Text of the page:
You do not need floating point hardware to use floating point math.
IEEE-754 has a number of floating point lengths 80, 64, 32 and now a 16. There are other non-ieee floating point formats. The IEEE format/standard is very painful, almost all of the features are wasted, few know them, and few or none of the languages give you the ability to use them. With compliant hardware you can still fail to meet the spec because the software/operating system is part of it. You are required to provide different answers depending on whether exceptions are trapped for example. You would find non-IEEE floating point formats in DSP's for speed, processor size, etc. They were more closely tuned with what you really used the fpu for and not everything we could ever want and the kitchen sink approach that the IEEE standard uses.
Not every hardware fpu supports every length.
fpu bugs are often solved by not using the hardware for the broken instruction, or the broken instruction is wrapped by software to fix any problems. Hardware may have gotten better in the last 5-10 years but it was difficult to find a hardware fpu without any bugs. To avoid the pentium embarrassment all over again you would need or at least want to fix the bugs in software. the difficulty of the IEEE spec is why it is rare to find a system that completely meets the spec. fixing the bug in software gets into compilers and operating systems, unless you control all three (hardware, compiler, operating system) you are likely to fail that as well.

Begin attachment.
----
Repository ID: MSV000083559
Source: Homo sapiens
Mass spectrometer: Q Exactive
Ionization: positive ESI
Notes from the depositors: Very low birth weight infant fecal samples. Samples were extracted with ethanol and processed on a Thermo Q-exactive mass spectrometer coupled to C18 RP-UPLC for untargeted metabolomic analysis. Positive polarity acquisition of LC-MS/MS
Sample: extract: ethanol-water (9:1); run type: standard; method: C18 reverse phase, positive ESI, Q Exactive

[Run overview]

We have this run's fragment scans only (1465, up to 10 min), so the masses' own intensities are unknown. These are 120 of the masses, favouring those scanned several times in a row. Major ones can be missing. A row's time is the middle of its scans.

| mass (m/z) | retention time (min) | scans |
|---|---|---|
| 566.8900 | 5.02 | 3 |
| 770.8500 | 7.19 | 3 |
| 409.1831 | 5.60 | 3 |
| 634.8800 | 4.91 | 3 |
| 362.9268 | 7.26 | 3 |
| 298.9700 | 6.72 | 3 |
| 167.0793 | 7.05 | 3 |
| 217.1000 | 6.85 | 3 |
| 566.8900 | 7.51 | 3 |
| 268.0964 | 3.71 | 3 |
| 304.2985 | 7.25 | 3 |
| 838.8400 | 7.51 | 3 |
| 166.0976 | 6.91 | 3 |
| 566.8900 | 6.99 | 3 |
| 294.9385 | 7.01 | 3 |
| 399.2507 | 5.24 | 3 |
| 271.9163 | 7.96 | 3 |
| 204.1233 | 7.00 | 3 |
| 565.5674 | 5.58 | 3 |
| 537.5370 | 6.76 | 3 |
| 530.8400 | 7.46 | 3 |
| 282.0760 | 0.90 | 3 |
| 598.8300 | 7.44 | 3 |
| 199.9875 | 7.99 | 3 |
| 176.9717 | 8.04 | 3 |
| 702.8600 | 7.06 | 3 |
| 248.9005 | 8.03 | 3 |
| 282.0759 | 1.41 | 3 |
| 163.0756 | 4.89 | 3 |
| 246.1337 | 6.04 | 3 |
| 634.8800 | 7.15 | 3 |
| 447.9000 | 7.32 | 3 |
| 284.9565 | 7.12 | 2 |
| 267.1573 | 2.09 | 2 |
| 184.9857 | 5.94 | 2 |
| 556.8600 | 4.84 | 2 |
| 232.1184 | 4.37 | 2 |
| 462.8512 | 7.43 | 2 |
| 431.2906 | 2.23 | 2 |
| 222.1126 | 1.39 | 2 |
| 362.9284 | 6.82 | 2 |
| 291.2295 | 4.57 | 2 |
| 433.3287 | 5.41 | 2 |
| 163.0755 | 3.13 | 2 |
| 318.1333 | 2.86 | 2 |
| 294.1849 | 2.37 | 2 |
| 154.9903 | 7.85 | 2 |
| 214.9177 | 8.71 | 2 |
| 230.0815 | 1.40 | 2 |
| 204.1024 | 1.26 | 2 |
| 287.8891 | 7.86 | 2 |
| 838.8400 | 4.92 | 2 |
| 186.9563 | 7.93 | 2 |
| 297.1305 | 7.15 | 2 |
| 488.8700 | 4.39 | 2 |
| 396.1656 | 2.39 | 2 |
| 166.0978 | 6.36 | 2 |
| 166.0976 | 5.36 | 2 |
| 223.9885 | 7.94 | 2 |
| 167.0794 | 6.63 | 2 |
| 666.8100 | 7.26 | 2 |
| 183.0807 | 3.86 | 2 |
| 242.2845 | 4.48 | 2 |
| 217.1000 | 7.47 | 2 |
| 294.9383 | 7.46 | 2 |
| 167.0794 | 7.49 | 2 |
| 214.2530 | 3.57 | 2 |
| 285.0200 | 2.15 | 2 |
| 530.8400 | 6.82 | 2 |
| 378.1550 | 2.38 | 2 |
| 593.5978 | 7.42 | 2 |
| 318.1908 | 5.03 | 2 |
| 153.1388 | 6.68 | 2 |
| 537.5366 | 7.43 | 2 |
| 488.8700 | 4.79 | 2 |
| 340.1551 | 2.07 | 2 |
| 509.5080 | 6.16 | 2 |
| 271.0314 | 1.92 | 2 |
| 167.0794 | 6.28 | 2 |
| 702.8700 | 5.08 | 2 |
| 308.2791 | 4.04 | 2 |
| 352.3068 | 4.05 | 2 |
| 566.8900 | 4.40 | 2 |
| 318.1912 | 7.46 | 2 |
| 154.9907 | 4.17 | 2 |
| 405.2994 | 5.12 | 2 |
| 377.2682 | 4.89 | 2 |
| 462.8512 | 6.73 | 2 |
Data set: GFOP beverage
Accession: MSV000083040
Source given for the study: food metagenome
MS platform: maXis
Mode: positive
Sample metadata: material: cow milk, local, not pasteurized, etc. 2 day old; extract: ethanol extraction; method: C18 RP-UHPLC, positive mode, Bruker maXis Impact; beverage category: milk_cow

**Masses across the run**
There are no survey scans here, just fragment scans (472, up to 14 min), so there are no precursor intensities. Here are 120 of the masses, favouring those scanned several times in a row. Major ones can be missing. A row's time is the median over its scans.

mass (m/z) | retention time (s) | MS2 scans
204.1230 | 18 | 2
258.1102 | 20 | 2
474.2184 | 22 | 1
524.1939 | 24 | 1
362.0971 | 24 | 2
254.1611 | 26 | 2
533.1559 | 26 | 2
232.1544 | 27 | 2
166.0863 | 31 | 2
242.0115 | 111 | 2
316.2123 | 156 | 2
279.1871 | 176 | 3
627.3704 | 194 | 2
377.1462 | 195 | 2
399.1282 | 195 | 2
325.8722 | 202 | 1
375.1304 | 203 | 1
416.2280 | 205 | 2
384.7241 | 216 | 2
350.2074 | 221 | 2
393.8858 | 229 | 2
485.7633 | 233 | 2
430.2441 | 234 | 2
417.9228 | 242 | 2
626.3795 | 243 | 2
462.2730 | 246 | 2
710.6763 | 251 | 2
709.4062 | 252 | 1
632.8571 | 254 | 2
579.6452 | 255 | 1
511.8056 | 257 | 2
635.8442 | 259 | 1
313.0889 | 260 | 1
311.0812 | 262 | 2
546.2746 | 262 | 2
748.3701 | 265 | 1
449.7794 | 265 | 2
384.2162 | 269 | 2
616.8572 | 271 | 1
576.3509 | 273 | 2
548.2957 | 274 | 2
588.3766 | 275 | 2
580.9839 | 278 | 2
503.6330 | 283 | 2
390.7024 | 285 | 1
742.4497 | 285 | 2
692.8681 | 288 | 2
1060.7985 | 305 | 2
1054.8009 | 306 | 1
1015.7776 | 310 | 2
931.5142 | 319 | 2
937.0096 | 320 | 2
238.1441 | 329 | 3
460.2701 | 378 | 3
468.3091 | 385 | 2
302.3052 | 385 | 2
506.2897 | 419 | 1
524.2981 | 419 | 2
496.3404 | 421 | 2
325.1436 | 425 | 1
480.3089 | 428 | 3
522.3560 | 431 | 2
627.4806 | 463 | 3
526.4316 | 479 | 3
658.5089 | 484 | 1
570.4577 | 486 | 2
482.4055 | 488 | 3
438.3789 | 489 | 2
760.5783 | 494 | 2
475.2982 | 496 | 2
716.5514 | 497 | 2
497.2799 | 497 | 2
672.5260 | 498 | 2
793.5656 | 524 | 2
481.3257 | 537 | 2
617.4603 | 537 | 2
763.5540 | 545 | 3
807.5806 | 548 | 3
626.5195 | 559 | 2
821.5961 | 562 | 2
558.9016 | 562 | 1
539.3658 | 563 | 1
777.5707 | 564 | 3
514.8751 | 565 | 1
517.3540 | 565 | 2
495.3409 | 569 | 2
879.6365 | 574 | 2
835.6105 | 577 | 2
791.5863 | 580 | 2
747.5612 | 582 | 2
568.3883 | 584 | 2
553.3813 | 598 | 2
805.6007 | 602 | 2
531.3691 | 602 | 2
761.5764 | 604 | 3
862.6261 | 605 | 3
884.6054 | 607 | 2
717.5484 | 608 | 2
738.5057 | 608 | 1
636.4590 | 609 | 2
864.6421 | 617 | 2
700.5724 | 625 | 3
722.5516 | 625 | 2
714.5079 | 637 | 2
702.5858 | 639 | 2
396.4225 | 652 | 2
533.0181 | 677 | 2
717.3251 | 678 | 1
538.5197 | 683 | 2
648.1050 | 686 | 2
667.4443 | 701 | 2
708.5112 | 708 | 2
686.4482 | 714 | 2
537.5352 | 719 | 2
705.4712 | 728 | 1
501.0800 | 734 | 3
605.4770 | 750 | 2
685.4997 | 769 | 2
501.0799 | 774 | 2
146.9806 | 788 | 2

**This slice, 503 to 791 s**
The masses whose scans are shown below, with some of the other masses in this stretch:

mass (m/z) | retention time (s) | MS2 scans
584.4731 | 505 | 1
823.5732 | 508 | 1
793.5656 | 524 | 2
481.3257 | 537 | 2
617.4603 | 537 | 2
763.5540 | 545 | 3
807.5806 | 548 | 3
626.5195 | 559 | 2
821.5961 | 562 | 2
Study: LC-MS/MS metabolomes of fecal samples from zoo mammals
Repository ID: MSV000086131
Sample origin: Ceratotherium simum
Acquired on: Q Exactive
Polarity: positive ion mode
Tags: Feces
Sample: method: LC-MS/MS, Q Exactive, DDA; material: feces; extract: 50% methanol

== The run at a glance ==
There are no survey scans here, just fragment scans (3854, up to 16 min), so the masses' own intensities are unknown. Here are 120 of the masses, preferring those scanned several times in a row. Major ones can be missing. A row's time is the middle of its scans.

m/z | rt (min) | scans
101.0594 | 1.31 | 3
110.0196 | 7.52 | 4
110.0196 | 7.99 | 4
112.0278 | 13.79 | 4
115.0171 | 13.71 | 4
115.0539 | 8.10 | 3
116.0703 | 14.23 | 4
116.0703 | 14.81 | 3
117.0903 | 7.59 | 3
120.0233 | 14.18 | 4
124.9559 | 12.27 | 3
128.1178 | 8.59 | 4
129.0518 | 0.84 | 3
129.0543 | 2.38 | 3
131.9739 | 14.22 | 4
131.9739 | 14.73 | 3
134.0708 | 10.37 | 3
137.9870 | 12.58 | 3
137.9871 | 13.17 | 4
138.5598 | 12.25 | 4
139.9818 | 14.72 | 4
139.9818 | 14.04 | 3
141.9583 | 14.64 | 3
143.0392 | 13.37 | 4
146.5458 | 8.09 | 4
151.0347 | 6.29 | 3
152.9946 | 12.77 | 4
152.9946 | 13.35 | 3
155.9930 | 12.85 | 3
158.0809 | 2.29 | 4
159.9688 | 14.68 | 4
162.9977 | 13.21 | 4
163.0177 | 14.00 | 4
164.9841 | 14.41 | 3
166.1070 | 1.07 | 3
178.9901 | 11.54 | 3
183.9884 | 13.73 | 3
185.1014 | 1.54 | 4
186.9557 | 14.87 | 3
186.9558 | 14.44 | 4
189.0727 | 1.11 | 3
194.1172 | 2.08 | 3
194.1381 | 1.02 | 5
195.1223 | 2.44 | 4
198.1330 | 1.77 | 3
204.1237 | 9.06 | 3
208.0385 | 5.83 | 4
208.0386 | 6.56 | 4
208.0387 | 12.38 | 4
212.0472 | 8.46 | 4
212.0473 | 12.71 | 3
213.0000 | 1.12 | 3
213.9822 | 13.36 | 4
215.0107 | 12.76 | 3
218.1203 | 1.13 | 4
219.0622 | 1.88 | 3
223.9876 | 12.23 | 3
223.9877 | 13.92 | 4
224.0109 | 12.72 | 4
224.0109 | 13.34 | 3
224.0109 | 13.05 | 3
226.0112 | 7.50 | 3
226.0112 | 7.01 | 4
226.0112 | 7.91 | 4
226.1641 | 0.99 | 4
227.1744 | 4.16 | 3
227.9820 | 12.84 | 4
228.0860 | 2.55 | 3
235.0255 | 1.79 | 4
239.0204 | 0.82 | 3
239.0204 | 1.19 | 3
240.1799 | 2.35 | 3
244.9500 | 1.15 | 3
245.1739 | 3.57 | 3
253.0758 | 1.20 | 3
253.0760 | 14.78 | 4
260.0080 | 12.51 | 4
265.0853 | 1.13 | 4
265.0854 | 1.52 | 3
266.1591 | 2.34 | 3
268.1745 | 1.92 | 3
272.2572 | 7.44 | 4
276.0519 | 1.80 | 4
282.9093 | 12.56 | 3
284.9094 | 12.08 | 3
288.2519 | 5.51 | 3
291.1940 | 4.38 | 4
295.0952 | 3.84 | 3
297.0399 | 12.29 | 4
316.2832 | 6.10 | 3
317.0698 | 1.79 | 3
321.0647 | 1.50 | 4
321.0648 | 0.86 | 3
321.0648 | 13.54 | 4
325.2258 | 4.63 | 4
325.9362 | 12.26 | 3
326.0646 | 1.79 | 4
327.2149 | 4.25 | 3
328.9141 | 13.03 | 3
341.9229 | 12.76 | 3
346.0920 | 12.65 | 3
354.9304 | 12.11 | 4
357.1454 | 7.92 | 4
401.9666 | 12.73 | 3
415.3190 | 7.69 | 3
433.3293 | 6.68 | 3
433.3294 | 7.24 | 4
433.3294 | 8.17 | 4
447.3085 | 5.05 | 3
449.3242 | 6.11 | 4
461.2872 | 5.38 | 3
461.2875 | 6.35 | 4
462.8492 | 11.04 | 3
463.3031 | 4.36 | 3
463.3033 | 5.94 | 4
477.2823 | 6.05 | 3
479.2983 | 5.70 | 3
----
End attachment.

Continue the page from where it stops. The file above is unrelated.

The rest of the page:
Normally you compile your program knowing what you expect to run against, at least with ARM you compile for hard float or soft float. It is certainly possible to have the floating point library detect and then use the appropriate solution from there on out so that one binary will work on both. You have to examine each compiler separately to know what the solutions/rules are. Compilers tend to know what platforms normally dont support it and build for soft float by default and other platforms that normally or always have an fpu and normally build for a hardware fpu for example.
Trying to decide when to use it? As a general rule, avoid it unless you really, really, need it. When you do use it there are many many ways to use it wrong, understand how to use it without wasting it, or without getting the wrong answer. You might have been better off with integer math or keeping track of the decimal place yourself.